From Climbing Parnassus: A New Apologia for Greek and Latin by Tracy Lee Simmons:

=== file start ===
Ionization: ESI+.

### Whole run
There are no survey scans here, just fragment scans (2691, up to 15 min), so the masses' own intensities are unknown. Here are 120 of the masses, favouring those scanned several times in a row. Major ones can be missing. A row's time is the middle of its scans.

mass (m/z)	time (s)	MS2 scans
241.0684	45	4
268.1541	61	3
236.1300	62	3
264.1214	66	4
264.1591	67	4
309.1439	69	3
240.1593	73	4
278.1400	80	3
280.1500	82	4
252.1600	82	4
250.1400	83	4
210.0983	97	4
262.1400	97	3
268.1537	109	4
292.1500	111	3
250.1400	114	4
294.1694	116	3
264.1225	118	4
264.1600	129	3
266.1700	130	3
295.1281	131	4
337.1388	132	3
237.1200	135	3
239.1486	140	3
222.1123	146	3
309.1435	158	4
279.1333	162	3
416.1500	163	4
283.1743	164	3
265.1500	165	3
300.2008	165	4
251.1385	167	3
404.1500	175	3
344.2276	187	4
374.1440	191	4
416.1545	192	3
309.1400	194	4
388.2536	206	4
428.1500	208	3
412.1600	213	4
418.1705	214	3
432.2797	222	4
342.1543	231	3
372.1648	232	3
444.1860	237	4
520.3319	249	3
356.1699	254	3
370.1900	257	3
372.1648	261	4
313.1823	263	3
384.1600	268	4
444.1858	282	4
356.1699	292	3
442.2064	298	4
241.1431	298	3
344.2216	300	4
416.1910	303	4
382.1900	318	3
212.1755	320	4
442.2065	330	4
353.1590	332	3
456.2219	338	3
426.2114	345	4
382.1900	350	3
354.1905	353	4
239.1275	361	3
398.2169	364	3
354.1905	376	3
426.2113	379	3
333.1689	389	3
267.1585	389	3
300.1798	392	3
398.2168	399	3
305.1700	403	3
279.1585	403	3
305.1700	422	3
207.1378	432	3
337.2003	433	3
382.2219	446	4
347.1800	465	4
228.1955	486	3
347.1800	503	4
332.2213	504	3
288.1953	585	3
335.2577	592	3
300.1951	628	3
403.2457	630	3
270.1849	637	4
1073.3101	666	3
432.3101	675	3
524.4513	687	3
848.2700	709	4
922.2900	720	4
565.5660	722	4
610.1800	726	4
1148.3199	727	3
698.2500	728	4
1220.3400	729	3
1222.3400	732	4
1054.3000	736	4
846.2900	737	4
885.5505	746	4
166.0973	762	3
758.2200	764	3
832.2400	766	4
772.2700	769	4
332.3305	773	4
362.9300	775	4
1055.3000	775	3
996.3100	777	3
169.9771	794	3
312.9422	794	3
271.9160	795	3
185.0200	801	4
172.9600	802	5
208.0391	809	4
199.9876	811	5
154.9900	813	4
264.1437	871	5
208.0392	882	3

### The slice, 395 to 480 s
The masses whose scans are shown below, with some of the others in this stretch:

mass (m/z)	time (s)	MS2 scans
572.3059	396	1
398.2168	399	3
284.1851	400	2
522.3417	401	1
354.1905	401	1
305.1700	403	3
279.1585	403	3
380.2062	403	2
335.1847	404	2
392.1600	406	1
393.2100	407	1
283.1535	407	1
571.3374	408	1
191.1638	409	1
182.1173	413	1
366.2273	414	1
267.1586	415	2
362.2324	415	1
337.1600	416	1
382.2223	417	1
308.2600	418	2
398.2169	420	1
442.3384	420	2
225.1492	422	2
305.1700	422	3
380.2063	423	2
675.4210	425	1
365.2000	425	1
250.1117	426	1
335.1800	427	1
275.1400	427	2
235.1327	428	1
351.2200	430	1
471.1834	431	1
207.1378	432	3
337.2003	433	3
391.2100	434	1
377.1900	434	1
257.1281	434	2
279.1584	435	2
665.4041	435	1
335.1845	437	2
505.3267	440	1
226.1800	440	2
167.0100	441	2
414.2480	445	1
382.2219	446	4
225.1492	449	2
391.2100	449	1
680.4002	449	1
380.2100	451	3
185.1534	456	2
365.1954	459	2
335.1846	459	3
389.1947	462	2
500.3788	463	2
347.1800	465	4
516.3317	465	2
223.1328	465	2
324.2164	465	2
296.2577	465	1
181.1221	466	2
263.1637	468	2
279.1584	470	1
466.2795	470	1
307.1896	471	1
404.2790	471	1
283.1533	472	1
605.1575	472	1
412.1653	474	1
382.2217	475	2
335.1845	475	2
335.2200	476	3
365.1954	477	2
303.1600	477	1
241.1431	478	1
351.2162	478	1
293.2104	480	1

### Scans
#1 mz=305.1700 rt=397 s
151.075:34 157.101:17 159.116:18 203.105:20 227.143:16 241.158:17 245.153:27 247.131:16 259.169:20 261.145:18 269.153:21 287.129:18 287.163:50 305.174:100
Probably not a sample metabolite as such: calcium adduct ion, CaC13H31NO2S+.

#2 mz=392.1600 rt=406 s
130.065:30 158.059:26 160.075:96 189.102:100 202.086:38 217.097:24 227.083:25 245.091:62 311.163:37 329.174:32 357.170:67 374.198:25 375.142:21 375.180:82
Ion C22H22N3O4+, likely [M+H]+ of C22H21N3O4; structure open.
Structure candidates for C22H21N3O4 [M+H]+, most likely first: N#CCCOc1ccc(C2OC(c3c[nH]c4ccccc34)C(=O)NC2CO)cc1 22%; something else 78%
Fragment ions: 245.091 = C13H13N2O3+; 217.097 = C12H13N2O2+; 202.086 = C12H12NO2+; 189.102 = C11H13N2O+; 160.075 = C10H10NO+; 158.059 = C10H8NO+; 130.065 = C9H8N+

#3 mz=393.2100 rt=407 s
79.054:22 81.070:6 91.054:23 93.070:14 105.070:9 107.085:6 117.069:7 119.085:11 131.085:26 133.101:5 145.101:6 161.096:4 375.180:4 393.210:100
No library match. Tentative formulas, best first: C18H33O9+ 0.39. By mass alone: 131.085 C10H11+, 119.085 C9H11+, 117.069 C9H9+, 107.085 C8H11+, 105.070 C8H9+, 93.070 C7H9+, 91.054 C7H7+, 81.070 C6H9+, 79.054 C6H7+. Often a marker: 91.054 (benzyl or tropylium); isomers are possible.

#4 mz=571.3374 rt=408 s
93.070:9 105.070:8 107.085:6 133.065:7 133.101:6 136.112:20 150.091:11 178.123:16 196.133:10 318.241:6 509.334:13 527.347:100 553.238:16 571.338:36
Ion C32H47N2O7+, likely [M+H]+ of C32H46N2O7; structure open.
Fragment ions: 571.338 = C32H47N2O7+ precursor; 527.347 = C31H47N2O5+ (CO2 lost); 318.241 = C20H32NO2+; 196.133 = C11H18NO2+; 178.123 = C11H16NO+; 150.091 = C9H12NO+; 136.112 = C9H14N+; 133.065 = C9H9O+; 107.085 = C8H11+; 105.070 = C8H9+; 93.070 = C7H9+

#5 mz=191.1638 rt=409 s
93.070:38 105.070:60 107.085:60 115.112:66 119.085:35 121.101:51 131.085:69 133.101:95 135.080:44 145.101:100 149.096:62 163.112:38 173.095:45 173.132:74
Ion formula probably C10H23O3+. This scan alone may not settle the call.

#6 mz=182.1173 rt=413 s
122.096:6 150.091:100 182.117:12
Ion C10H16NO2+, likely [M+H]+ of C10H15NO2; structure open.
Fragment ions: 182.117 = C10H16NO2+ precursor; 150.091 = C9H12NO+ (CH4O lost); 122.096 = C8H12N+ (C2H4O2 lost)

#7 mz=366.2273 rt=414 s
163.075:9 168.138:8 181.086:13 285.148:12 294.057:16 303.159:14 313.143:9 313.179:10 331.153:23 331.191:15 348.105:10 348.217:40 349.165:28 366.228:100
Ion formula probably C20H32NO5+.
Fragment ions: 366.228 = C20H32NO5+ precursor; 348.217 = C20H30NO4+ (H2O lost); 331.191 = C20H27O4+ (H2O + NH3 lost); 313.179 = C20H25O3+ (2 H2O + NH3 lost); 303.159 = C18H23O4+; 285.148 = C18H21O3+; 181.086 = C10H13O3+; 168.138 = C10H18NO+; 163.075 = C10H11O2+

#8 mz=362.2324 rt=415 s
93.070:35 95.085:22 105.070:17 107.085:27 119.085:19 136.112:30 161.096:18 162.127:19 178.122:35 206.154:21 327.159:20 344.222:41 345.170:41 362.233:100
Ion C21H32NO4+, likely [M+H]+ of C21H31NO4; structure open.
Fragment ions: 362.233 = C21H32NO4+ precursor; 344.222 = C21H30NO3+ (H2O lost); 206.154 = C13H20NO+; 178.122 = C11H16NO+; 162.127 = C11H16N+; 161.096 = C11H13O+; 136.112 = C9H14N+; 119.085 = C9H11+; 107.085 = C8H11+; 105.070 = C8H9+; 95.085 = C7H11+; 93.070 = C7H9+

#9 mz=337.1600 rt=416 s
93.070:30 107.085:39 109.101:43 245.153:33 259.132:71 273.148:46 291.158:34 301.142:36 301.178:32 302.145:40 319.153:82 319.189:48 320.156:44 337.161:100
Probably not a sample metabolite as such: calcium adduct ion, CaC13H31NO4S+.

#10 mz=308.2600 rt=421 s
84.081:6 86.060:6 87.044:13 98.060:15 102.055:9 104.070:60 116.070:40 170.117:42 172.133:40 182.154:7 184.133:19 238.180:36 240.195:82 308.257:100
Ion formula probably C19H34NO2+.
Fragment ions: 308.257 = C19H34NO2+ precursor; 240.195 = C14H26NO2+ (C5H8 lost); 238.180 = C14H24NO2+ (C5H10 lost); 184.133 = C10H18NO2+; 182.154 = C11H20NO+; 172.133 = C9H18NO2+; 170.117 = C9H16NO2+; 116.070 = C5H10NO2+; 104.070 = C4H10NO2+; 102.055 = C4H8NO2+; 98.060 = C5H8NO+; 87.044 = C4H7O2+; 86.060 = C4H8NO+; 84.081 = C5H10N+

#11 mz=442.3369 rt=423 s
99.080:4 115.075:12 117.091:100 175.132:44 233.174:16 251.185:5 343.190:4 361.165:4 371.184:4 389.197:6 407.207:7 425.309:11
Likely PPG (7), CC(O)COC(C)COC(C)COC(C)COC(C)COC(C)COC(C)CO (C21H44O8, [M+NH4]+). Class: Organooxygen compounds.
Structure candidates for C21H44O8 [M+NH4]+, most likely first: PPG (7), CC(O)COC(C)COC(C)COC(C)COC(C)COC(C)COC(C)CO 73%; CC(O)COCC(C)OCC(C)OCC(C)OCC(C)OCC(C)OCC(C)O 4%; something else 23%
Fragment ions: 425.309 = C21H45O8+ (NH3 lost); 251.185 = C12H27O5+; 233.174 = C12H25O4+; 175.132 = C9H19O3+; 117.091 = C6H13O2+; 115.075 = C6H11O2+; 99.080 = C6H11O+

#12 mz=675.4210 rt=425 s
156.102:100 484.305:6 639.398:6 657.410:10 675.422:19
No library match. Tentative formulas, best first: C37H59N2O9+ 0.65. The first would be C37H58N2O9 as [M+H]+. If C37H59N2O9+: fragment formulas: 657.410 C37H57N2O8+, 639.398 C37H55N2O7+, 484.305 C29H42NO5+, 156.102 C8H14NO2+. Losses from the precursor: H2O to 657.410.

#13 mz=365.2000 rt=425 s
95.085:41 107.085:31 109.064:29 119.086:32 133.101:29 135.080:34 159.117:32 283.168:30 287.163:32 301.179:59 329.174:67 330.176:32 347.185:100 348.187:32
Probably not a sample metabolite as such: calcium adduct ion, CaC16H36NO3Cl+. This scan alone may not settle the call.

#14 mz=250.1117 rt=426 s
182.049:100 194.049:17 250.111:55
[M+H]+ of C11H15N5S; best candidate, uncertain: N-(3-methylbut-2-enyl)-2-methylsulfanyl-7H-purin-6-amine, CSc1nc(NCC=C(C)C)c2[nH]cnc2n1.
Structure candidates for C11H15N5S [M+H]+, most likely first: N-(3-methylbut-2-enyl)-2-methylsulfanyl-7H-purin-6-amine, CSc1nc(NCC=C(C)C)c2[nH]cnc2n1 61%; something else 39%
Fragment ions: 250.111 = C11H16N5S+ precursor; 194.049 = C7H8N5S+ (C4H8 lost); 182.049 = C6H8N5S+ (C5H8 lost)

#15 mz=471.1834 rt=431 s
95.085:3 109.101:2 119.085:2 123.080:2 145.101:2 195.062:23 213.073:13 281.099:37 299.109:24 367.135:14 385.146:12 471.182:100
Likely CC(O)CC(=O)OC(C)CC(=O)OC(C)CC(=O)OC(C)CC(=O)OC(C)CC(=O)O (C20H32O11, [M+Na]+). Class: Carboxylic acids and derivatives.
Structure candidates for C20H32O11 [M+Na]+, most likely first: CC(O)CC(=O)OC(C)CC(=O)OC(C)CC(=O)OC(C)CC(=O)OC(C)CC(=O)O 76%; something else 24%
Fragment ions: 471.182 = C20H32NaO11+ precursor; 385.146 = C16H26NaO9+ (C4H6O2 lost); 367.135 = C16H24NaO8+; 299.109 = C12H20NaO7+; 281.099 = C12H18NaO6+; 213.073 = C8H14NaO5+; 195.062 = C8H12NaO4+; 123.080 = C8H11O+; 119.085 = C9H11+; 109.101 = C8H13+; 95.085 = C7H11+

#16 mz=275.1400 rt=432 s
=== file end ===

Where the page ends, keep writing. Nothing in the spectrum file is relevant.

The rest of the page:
‘The right word is a sure sign of good thinking,’ Isocrates once said. Education in any literate society must begin with training in language. Words signify acts and ideas. They serve as common currency for the literate and the illiterate alike, because even the unlettered utter sounds so as to communicate. Words distinguish; they supply an index to the quality and capacity of their users’ intellects. They provide the gold standard for the thoughtful mind. Ideas are shadowy and inert without them. But with words to clothe them, ideas take on form. They gain substance. They become measurable, weighable. Words can make those ideas a shared possession. Private wisdom may inform one’s own life supremely, but that wisdom may never inform or inspire others until one can, in some grand or modest way, breathe life into those private perceptions with the power of words. The mastery of language, according to Aristotle, both fosters practical skills and enhances the enjoyment of leisured hours; it is eminently useful for the workaday life while cultivating the mind and soul. Language, wrote Milton, serves mankind as ‘the instrument conveying to us things useful to be known’ — and language is a precision instrument, like a Swiss watch.